Spring Turkey Season. Those three words make me smile ear to ear. Everything looks so bright and fresh in the early spring. Early spring is when you can finally see through the forest everything is still low to the ground and just starting to get its new fresh green growth.
We had turkeys moving through our property all winter. We’d see the highway of turkey tracks, the scratching in the beech and maple leaves, and a group of turkeys in our neighbor’s cornfield looking for any kernels left from the fall harvest. Now, with the snow gone and the thick layer of leaves everywhere, I’m having a harder time finding the turkey evidence but am enjoying the challenge.
Here are a few tips to help you prepare for the season.
1. Apply for a Spring Turkey License
Turkeys can be found in every county in Michigan and anyone who wants to hunt a turkey can get a license. Michigan has several turkey seasons for you to choose from. Some you do have to apply for in advance because there are more hunters than turkey licenses available. Anyone can hunt turkeys for most of the month of May, in what’s called Hunt 234. Hunt 234 is a great, flexible option for hunters who may want to hunt in many different places and who want more than 7 days to find those turkeys.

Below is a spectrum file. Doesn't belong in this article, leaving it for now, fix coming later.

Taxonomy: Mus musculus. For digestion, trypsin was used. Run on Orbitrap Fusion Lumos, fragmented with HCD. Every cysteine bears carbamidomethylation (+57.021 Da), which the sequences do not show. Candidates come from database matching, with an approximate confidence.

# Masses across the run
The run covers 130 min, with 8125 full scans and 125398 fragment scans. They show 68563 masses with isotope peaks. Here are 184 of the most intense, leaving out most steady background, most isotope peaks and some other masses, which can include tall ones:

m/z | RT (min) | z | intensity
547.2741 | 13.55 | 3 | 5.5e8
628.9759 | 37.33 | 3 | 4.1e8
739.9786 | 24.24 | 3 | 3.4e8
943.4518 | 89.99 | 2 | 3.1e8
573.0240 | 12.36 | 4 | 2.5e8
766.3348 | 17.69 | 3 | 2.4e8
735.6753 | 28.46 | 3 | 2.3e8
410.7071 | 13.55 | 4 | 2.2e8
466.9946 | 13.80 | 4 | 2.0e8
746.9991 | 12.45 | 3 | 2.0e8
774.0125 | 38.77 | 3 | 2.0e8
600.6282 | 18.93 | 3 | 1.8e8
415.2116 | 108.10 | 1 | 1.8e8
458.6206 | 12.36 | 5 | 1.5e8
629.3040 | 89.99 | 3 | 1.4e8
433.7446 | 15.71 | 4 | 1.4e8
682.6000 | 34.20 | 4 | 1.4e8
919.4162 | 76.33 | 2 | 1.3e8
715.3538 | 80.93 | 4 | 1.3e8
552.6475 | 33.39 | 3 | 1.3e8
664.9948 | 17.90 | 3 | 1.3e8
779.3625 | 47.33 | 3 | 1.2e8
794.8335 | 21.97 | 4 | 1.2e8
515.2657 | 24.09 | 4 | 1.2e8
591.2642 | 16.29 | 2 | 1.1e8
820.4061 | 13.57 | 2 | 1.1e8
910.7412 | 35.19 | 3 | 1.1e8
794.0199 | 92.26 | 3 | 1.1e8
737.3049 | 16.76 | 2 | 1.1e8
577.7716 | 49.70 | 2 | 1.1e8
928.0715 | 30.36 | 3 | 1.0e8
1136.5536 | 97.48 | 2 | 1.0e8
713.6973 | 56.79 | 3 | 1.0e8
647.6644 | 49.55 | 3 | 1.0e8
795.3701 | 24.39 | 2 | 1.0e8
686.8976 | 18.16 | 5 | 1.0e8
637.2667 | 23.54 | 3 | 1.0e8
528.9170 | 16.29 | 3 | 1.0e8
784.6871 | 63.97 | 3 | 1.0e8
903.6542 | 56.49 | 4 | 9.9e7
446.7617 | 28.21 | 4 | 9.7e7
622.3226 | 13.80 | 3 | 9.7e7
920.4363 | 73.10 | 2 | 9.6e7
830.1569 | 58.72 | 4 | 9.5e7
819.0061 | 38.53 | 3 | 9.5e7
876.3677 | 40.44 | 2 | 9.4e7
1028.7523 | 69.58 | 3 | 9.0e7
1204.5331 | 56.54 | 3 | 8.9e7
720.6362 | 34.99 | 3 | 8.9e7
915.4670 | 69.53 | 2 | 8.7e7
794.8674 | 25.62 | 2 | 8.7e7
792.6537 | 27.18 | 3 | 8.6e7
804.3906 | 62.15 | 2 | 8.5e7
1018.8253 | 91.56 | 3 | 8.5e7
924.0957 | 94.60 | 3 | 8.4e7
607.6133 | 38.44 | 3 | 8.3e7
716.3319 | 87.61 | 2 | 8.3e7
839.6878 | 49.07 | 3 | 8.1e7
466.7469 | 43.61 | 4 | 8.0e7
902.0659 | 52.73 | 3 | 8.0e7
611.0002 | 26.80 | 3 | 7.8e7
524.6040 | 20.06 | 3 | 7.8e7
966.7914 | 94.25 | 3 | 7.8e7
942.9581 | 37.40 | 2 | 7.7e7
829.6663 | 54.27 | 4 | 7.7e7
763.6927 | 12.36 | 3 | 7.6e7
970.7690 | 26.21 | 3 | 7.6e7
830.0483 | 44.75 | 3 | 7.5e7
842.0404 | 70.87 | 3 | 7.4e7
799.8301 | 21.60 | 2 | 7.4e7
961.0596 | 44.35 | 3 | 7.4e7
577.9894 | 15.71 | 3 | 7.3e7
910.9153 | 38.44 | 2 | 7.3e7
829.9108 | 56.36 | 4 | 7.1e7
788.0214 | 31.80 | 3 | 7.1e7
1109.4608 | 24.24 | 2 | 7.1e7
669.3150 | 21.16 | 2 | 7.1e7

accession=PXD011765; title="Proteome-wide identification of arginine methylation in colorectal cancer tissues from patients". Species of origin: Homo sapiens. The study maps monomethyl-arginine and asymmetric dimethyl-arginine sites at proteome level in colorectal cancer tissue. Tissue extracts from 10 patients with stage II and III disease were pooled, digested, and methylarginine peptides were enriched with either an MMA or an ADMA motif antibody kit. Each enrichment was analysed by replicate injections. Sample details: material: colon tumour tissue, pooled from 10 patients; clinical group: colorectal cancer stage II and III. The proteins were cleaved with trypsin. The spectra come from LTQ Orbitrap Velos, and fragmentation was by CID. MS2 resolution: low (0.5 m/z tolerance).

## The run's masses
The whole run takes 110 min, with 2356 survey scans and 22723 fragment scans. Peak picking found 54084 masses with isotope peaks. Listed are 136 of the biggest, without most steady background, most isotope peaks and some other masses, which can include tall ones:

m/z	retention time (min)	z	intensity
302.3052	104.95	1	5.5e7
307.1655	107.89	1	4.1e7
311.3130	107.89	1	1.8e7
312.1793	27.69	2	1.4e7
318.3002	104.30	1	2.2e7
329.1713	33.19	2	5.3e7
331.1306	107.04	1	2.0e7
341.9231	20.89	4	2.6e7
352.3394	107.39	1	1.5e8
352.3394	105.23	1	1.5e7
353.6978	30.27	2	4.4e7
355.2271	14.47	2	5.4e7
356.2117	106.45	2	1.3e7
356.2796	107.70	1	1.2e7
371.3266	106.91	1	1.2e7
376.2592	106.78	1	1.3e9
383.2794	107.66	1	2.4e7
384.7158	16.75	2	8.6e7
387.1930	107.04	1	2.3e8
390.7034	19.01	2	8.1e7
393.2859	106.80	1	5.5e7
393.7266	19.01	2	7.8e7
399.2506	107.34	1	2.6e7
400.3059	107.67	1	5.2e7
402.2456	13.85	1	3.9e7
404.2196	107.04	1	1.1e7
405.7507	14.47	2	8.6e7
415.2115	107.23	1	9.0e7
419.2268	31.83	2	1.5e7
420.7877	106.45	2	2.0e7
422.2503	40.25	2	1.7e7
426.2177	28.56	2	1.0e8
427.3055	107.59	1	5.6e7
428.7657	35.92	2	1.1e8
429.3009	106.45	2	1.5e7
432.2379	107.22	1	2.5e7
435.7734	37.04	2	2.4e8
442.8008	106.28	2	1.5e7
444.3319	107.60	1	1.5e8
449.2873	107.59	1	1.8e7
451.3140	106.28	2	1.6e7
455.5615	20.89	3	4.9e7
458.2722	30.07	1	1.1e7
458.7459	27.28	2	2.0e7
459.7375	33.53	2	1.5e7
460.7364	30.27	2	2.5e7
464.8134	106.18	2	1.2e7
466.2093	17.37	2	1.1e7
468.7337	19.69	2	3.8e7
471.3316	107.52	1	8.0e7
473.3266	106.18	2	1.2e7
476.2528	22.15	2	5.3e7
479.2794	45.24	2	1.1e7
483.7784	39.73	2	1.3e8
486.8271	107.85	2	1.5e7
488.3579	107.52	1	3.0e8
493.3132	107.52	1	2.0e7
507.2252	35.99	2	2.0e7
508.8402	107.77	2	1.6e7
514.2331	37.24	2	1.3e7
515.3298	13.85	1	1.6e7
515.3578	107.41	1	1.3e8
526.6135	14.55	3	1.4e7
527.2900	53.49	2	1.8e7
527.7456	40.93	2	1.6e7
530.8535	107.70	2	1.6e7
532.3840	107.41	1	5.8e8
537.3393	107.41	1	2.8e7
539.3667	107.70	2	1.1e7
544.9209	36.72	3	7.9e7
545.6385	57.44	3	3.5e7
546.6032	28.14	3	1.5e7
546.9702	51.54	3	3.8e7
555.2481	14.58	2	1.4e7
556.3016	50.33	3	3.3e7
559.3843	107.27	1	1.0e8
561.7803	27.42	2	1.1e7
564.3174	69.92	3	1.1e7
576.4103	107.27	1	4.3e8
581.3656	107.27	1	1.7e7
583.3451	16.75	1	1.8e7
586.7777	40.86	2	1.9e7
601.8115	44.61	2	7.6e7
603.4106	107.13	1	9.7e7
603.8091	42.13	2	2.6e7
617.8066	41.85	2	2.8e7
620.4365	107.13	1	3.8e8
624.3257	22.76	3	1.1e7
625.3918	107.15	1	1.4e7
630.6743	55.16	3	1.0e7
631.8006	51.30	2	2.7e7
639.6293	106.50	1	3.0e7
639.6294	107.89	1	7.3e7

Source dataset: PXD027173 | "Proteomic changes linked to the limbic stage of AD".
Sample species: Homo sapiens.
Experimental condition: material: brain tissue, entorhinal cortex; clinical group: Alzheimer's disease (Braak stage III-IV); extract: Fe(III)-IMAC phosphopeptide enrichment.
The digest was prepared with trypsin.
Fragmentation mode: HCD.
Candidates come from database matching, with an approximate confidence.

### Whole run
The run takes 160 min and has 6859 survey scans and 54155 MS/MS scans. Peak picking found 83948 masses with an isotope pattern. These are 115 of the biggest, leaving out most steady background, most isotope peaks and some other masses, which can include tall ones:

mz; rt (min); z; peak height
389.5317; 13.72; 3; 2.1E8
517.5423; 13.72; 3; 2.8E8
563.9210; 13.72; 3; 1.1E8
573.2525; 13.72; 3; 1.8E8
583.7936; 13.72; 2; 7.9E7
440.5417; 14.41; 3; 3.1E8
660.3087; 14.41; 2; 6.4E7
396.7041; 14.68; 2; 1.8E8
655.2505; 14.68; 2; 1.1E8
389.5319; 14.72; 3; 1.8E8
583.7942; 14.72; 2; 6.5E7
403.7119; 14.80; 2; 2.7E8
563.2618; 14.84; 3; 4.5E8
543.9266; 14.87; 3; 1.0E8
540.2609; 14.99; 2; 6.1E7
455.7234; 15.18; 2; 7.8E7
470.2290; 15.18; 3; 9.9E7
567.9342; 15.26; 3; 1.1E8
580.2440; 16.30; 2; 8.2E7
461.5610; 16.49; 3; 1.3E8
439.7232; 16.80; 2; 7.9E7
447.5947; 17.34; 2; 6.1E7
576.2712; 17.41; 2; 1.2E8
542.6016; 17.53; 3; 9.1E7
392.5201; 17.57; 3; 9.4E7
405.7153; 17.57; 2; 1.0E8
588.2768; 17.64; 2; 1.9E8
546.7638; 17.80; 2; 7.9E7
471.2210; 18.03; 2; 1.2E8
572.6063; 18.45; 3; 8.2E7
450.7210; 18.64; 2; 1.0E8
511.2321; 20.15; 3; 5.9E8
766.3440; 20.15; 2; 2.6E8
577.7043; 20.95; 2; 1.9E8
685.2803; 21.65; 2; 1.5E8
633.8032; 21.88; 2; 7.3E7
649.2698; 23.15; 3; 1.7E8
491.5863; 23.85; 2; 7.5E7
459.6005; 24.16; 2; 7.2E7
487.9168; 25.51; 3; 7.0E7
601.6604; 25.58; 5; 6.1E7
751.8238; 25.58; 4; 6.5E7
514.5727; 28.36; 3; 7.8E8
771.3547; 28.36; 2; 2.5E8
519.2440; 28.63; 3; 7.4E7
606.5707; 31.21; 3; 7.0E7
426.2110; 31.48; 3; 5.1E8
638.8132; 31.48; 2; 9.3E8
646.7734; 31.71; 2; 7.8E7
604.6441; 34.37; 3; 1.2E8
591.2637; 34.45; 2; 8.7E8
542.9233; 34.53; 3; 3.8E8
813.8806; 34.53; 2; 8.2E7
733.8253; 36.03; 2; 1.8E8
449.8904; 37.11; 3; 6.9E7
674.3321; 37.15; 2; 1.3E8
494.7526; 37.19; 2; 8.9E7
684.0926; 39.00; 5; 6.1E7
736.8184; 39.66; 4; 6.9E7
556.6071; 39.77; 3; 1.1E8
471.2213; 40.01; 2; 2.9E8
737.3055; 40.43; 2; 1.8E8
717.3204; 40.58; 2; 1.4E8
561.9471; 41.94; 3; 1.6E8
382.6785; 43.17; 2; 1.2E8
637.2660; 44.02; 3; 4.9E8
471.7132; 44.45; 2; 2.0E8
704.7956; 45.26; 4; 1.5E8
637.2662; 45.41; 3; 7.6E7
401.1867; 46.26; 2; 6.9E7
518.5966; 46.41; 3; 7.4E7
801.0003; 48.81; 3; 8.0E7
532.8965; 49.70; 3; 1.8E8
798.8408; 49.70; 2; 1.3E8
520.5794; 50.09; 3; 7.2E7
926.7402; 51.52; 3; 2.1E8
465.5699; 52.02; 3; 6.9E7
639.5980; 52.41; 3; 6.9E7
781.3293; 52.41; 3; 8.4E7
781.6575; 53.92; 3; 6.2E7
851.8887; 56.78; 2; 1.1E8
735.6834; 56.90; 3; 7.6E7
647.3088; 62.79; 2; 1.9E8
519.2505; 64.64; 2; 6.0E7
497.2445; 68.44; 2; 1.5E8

The early seasons, that have a limited number of licenses, are open for a short time, making weather and work schedules a real consideration. Mi-Hunt is a great mapping program that you can use to look for public land in Michigan that is open to hunting. With over 4 million acres of public land available, Mi-Hunt allows you to build your adventure at home from your computer!
The turkey story in Michigan is truly amazing – our state has made huge strides in wildlife management. Like most states, there was a time when today’s common animals were either gone completely or very hard to find. Wild turkeys were once a rarity in Michigan. It’s hard to imagine, but wildlife didn’t have any protections for a long time. In the late 1800’s grocery stores weren’t on the corner, families were clearing land for settlements and hunting regulations were unheard of. Now, everything has changed.
The Federal Aid in Wildlife Restoration Act (aka the Pittman-Roberson Act of 1937) was enacted. A national coalition of conservationists, backed by the sporting arms and ammunition industry, persuaded Congress to direct an excise tax on those items to a special fund for wildlife restoration. With a lot of hard work and dedication in the 1950s, the turkey population was reestablished.
3. Be Patient and Have Fun!
If you’ve ever thought about giving turkey hunting a try, this is your year! Turkey hunting provides good healthy local protein that you can harvest yourself in a very interactive hunt. You can use a call to sound like a turkey and get one to answer you back!
So when you are crawling on your belly, trying to sneak up on some gobbling toms remember: Only a few decades ago, turkeys were hard to find and only a few people were able to hunt them. Today, everyone has a chance.
About the Author: Katie Keen is a wildlife communications coordinator for the DNR in Cadillac, who spends her working hours with hunters, landowners, educators and media representatives to help with their DNR-related needs. In her spare time, she is a wife and mother who loves to be outdoors and educate folks about the DNR.